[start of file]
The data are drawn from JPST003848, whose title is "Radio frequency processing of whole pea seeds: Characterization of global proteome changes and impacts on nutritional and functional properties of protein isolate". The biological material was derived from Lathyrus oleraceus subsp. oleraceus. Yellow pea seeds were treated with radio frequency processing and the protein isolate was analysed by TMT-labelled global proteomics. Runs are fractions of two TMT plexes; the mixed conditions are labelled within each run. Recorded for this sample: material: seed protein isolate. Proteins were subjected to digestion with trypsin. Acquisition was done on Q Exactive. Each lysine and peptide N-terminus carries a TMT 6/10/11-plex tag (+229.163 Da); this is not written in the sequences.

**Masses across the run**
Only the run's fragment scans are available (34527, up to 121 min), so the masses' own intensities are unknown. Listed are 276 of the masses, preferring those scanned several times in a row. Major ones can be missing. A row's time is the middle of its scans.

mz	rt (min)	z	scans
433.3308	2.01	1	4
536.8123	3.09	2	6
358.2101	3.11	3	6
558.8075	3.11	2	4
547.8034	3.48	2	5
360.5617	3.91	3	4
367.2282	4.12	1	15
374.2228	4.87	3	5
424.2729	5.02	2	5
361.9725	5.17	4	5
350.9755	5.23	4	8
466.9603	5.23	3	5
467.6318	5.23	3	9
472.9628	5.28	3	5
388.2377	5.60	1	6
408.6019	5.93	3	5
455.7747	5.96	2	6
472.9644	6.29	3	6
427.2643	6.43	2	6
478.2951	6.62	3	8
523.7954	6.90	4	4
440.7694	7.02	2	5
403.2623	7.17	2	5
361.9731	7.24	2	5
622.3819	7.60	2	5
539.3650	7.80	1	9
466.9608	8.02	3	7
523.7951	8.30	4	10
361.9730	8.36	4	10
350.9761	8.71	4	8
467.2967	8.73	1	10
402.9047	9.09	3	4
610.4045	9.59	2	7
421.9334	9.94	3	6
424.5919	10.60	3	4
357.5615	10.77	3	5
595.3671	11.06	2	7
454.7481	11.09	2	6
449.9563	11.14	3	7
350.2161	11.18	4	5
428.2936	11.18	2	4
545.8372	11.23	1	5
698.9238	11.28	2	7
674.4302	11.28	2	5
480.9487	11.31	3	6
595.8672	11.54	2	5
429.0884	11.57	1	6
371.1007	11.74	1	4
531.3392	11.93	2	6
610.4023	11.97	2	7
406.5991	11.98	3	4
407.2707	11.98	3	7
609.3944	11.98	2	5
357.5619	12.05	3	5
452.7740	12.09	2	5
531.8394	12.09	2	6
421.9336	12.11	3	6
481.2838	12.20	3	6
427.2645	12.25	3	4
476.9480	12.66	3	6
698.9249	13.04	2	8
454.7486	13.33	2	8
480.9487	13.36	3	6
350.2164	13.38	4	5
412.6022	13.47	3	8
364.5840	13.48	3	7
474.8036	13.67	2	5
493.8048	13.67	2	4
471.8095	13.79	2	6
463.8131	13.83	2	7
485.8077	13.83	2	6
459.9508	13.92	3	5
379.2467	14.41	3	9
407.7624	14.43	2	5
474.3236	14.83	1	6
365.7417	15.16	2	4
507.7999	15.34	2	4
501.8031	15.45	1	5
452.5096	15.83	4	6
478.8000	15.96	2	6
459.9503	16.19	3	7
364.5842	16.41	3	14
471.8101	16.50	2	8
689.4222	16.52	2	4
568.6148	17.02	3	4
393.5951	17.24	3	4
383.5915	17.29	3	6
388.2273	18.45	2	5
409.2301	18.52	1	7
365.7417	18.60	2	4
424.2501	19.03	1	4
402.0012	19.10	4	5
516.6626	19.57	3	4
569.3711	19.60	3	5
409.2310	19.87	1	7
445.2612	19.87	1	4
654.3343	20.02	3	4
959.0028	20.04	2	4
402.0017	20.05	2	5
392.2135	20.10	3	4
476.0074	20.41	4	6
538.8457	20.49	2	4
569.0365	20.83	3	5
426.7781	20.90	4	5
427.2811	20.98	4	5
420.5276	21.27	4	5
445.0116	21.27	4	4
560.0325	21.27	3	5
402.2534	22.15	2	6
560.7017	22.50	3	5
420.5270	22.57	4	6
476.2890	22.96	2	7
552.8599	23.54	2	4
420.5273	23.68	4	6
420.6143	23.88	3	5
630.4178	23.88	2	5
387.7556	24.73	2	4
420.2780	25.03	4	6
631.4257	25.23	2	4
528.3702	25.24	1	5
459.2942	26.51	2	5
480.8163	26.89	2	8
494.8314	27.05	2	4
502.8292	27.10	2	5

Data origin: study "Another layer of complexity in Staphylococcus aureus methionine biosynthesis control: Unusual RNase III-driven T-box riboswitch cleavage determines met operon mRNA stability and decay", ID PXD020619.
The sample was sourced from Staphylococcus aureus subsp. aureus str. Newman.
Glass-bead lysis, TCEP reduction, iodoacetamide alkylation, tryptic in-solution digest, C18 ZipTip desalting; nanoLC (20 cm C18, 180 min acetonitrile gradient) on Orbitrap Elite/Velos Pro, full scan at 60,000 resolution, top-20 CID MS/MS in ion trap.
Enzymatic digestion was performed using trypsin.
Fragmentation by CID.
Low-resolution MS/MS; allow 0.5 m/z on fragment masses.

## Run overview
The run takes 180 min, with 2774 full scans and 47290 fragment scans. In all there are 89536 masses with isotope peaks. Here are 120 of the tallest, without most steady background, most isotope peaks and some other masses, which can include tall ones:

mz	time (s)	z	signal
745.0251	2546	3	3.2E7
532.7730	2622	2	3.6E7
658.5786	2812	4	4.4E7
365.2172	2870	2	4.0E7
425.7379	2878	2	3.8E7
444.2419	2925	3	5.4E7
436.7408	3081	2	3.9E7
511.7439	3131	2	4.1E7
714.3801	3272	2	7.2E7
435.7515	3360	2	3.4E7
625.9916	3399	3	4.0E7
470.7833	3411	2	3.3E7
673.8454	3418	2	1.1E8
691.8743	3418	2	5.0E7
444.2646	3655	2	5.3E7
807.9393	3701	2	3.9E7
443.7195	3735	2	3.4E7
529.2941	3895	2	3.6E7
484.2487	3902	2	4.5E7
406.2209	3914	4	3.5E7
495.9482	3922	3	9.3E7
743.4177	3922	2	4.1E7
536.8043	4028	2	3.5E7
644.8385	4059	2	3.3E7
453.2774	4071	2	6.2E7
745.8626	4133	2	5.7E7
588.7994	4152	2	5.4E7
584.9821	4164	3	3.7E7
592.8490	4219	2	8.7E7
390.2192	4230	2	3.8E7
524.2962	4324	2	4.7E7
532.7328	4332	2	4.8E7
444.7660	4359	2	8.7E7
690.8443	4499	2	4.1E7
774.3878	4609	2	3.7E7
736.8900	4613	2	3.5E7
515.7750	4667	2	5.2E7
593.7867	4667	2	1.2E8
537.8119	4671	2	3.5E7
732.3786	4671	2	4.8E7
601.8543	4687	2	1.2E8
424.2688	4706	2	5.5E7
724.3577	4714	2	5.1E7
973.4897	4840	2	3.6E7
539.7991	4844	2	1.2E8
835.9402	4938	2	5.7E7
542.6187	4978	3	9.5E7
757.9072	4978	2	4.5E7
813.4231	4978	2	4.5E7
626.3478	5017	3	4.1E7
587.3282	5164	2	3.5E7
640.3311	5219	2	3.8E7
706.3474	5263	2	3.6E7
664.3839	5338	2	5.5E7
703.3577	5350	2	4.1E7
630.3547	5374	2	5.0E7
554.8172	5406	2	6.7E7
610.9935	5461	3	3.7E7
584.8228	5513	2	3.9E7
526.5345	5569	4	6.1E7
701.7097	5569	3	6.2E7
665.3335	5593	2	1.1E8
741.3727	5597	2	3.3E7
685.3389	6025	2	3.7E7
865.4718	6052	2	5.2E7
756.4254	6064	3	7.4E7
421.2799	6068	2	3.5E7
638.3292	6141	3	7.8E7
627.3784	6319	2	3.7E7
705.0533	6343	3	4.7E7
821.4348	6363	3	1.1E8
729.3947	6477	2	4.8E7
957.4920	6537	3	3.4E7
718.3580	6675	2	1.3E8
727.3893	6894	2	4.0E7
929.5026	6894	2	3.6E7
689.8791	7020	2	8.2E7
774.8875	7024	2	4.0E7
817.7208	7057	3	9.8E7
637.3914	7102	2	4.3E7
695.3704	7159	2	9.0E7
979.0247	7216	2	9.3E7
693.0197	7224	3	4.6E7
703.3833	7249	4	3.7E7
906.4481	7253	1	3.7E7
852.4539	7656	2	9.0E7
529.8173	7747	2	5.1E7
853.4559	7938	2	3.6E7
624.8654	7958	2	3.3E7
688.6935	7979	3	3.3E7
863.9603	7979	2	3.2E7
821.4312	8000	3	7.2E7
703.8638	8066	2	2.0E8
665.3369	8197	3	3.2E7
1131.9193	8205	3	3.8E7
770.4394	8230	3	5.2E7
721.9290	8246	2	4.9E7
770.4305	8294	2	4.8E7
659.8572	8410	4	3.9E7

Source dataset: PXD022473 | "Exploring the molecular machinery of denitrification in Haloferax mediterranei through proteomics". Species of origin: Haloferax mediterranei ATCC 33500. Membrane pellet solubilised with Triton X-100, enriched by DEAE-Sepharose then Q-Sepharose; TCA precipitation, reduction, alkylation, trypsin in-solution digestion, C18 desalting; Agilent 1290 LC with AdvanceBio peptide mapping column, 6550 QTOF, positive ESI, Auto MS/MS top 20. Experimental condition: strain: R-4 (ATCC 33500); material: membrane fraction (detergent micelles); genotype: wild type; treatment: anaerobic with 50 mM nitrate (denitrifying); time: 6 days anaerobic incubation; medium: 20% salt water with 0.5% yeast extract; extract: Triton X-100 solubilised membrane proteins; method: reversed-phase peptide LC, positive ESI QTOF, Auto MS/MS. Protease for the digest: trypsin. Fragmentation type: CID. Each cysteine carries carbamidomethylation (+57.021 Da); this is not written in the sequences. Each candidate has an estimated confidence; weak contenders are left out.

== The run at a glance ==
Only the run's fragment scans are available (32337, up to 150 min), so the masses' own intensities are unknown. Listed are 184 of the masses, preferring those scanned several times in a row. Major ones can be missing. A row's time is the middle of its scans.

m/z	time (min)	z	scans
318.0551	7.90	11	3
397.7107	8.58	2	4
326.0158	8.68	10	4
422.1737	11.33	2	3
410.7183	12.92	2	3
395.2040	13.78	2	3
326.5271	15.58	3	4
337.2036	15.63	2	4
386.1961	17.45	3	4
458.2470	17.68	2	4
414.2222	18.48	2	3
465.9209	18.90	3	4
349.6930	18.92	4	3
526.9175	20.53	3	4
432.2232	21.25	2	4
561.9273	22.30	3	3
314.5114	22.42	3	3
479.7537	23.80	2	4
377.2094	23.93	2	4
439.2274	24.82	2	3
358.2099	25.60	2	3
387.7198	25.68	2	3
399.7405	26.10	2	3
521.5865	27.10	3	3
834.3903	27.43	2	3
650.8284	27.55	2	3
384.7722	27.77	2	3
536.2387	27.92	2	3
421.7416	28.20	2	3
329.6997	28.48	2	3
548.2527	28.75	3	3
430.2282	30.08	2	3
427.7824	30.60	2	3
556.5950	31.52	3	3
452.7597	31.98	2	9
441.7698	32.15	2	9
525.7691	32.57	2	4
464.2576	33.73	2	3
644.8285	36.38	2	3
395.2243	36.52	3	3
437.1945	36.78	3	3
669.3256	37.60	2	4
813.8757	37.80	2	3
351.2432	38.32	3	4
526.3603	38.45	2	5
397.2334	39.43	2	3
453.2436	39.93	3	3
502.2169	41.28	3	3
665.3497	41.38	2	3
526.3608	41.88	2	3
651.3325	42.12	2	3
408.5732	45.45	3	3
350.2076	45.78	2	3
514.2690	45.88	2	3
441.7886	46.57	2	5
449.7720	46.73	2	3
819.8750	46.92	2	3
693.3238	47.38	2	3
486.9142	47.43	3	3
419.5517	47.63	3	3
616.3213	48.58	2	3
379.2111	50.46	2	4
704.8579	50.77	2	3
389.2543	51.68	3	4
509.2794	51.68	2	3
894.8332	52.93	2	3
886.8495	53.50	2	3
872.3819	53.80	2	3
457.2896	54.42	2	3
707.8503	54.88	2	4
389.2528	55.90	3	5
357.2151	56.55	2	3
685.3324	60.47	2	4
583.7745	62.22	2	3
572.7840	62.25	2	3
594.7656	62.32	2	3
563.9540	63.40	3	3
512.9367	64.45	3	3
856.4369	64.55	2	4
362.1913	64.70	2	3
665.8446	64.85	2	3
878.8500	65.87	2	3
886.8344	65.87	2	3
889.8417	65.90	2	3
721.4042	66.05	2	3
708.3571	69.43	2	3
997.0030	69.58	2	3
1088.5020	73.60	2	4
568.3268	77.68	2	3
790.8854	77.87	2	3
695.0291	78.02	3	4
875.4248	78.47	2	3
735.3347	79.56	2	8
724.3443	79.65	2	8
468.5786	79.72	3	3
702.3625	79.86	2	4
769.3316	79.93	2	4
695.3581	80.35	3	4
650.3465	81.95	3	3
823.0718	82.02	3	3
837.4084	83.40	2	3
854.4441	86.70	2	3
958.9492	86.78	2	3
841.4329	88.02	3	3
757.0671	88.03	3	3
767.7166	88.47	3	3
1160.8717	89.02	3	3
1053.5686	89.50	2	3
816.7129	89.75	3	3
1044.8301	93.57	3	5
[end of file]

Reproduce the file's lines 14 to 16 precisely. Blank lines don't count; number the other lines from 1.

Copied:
361.9725	5.17	4	5
350.9755	5.23	4	8
466.9603	5.23	3	5